The sacred writers, too, face up to man’s mutability, but they are healthy men and there is a wholesome strength in their words. They have found the cure for the great sickness. God, they say, changes not. The law of mutation belongs to a fallen world, but God is immutable, and in Him men of faith find at last eternal permanence. In the meanwhile change works for the children of the kingdom, not against them. The changes that occur in them are wrought by the hand of the inliving Spirit. “But we all,” says the apostle, “with open face beholding as in a glass the glory of the Lord, are changed into the same image from glory to glory, even as by the Spirit of the Lord.”
In a world of change and decay not even the man of faith can be completely happy. Instinctively he seeks the unchanging and is bereaved at the passing of dear familiar things.
O Lord! my heart is sick,
Sick of this everlasting change;
And life runs tediously quick
Through its unresting race and varied range:
Change finds no likeness to itself in Thee,
And wakes no echo in Thy mute Eternity.
—Frederick W. Faber
These words of Faber find sympathetic response in every heart; yet much as we may deplore the lack of stability in all earthly things, in a fallen world such as this the very ability to change is a golden treasure, a gift from God of such fabulous worth as to call for constant thanksgiving. For human beings the whole possibility of redemption lies in their ability to change. To move across from one sort of person to another is the essence of repentance: the liar becomes truthful, the thief honest, the lewd pure, the proud humble. The whole moral texture of the life is altered. The thoughts, the desires, the affections are transformed, and the man is no longer what he had been before. So radical is this change that the apostle calls the man that used to be “the old man” and the man that now is “the new man, which is renewed in knowledge after the image of him that created him.”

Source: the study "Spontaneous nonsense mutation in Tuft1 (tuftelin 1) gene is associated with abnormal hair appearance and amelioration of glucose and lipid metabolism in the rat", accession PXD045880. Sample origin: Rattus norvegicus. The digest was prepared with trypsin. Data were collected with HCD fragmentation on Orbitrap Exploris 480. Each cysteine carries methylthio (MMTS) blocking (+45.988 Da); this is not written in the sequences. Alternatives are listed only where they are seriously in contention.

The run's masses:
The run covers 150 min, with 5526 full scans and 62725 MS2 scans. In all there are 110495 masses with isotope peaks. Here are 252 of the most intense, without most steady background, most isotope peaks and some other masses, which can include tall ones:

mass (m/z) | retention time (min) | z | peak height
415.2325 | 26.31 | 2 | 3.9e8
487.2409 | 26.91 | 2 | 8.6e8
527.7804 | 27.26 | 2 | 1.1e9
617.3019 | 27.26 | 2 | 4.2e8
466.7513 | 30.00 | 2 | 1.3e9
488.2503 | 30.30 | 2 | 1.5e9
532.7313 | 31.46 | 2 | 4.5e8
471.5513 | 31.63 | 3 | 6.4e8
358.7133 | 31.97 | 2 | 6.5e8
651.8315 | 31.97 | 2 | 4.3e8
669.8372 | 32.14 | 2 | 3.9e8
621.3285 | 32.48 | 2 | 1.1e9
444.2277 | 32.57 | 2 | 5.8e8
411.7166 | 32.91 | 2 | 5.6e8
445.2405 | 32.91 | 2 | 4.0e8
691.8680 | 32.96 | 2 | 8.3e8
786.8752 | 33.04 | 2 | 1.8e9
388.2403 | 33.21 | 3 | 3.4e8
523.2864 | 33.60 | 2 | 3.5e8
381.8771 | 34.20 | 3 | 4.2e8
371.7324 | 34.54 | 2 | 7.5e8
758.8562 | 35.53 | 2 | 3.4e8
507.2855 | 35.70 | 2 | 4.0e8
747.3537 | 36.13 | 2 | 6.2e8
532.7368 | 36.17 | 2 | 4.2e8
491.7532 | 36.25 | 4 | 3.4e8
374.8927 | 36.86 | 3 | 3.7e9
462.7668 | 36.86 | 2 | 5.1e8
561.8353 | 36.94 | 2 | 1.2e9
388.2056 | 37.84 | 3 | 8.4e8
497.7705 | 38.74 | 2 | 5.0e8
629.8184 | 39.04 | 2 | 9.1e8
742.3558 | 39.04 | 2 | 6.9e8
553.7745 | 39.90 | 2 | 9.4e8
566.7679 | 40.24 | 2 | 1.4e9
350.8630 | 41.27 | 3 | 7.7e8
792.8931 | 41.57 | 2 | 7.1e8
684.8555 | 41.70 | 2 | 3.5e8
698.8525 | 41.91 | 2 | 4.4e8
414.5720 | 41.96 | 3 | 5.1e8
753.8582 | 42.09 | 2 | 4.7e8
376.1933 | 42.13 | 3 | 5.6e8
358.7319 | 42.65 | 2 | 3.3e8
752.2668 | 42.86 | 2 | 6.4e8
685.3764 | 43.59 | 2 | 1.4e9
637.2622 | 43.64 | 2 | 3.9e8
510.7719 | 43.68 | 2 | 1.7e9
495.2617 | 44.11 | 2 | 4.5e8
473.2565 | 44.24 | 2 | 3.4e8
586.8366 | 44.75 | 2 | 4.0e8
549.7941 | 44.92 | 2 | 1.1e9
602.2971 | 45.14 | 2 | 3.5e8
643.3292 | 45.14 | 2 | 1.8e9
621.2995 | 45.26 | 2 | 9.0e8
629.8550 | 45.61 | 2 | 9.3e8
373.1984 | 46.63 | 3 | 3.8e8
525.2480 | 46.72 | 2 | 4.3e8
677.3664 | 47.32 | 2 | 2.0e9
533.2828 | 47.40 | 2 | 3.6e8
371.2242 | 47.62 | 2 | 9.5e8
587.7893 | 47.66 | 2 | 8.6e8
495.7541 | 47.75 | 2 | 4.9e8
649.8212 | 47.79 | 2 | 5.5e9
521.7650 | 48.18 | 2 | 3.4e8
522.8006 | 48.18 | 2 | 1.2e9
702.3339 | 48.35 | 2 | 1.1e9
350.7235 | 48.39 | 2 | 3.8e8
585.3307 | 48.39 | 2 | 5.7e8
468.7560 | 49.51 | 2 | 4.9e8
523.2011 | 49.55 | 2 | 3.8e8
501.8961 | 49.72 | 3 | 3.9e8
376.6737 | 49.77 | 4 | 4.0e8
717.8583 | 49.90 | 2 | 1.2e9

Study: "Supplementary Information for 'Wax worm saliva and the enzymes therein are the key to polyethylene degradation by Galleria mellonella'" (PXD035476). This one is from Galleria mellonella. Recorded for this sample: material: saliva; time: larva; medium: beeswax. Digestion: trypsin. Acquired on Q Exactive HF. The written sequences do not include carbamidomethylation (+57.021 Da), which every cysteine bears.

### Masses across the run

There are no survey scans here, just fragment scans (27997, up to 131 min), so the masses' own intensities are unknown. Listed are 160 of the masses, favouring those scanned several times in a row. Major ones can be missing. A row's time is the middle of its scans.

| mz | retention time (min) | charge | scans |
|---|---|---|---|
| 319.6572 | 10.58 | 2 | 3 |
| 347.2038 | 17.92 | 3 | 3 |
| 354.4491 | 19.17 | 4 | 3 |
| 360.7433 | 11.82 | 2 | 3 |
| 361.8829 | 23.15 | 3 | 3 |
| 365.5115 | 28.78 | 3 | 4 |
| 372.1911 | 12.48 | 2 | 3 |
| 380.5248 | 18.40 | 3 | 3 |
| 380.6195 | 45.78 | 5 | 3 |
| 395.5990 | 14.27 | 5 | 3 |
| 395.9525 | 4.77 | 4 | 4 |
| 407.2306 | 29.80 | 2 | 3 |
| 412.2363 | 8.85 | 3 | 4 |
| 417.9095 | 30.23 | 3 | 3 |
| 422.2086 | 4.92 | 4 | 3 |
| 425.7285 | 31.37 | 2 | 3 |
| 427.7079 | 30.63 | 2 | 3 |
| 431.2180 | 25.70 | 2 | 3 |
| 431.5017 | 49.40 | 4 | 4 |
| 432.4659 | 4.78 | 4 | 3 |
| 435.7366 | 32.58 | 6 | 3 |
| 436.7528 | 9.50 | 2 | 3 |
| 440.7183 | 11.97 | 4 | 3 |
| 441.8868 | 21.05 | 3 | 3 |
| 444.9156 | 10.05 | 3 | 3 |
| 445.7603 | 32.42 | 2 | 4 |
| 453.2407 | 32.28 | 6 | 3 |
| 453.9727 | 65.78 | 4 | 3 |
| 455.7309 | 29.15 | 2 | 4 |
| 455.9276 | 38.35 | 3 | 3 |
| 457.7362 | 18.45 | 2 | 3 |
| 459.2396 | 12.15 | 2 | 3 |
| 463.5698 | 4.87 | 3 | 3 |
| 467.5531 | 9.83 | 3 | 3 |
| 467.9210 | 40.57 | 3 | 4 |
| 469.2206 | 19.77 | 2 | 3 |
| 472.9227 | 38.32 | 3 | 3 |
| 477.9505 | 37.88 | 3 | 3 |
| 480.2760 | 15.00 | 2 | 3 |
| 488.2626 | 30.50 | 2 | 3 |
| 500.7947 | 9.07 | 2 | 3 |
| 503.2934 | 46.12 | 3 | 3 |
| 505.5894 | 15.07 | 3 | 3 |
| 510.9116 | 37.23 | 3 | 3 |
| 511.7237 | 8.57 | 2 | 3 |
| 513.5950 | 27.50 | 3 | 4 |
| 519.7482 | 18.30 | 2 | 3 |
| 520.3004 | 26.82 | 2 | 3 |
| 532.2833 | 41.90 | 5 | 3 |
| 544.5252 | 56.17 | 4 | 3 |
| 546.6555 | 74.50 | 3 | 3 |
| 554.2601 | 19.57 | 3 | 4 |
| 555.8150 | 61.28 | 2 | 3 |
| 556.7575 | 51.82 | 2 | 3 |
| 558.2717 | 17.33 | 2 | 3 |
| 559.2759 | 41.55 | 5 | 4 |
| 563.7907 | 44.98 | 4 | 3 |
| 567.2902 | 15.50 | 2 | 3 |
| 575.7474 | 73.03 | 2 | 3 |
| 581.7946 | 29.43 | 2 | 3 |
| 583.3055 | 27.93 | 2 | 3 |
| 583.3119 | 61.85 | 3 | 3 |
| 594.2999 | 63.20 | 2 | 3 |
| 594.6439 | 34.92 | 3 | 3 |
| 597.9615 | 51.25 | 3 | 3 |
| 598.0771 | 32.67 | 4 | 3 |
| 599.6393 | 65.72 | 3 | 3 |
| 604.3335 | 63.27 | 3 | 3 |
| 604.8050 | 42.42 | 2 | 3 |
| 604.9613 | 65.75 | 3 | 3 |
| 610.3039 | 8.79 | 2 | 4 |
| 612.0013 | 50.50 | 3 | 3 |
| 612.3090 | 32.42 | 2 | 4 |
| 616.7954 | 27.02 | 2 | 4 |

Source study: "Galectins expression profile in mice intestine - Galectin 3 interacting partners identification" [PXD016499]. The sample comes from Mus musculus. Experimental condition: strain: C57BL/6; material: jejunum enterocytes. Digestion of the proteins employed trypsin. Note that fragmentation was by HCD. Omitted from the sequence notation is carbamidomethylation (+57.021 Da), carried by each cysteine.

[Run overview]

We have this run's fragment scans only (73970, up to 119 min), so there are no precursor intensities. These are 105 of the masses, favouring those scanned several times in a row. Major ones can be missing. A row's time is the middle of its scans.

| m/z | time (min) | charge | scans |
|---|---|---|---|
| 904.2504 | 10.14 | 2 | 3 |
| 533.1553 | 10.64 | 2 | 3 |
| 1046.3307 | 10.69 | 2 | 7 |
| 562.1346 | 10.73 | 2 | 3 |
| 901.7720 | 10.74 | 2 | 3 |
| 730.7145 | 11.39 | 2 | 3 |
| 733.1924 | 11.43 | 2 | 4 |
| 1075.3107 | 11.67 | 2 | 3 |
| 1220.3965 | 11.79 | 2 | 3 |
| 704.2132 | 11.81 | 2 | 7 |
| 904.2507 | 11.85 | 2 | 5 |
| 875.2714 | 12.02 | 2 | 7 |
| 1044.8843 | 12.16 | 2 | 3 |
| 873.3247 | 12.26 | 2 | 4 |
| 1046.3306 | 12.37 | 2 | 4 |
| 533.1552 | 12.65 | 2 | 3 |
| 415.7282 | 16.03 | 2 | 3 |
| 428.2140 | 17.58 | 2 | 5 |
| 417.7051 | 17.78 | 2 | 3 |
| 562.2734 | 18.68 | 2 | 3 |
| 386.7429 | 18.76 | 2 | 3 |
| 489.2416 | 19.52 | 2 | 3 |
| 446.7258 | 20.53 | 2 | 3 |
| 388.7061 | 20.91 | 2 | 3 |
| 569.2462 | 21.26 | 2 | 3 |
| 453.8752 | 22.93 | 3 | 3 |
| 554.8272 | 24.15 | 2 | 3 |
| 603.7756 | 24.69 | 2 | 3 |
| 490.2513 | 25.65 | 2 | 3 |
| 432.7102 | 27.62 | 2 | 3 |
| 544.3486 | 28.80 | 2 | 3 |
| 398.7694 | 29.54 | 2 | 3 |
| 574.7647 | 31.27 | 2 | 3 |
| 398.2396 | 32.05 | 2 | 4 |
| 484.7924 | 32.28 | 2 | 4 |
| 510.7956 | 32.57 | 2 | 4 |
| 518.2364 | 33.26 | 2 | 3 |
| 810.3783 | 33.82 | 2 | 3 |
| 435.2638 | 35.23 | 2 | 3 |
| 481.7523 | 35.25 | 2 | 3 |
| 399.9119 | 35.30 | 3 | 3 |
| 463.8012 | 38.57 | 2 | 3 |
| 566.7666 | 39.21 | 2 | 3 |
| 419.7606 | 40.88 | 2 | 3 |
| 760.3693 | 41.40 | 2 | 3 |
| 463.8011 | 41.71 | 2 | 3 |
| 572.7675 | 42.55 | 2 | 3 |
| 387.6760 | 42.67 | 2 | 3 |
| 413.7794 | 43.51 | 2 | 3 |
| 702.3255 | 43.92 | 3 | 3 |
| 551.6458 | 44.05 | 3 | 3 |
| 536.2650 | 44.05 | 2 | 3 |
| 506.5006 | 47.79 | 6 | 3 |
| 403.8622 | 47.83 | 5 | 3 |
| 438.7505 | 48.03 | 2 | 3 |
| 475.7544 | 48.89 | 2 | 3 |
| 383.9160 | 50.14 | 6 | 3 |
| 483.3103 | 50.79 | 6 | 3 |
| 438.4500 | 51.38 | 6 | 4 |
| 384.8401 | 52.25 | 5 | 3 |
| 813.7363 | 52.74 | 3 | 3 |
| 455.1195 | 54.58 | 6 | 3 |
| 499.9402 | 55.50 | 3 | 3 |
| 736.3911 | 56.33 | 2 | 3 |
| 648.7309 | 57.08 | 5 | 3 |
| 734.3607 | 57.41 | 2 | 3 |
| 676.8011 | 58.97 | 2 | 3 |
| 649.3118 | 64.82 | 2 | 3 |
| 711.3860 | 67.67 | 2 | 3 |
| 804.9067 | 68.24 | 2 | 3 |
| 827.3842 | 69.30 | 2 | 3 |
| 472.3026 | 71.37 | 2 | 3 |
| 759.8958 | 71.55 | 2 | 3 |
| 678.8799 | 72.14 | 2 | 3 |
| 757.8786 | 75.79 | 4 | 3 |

Yet the change is deeper and more basic than any external acts can reveal, for it includes also the reception of life of another and higher quality. The old man, even at his best, possesses only the life of Adam: the new man has the life of God. And this is more than a mere manner of speaking; it is quite literally true. When God infuses eternal life into the spirit of a man, the man becomes a member of a new and higher order of being.
In the working out of His redemptive processes the unchanging God makes full use of change and through a succession of changes arrives at permanence at last. In the Book of Hebrews this is shown most clearly. “He taketh away the first, that he may establish the second,” is a kind of summation of the teaching of that remarkable book. The old covenant, as something provisional, was abolished, and the new and everlasting covenant took its place. The blood of goats and bulls lost its significance when the blood of the Paschal Lamb was shed. The law, the altar, the priesthood—all were temporary and subject to change; now the eternal law of God is engraven forever on the living, sensitive stuff of which the human soul is composed. The ancient sanctuary is no more, but the new sanctuary is eternal in the heavens and there the Son of God has His eternal priesthood.
Here we see that God uses change as a lowly servant to bless His redeemed household, but He Himself is outside of the law of mutation and is unaffected by any changes that occur in the universe.
And all things as they change proclaim
The Lord eternally the same.
Again the question of use arises. “Of what use to me is the knowledge that God is immutable?” someone asks. “Is not the whole thing mere metaphysical speculation? Something that might bring a certain satisfaction to persons of a particular type of mind but can have no real significance for practical men?”
If by “practical men” we mean unbelievers engrossed in secular affairs and indifferent to the claims of Christ, the welfare of their own souls, or the interests of the world to come, then for them such a book as this can have no meaning at all; nor, unfortunately, can any other book that takes religion seriously. But while such men may be in the majority, they do not by any means compose the whole of the population. There are still the seven thousand who have not bowed their knees to Baal. These believe they were created to worship God and to enjoy His presence forever, and they are eager to learn all they can about the God with whom they expect to spend eternity.
In this world where men forget us, change their attitude toward us as their private interests dictate, and revise their opinion of us for the slightest cause, is it not a source of wondrous strength to know that the God with whom we have to do changes not? That His attitude toward us now is the same as it was in eternity past and will be in eternity to come?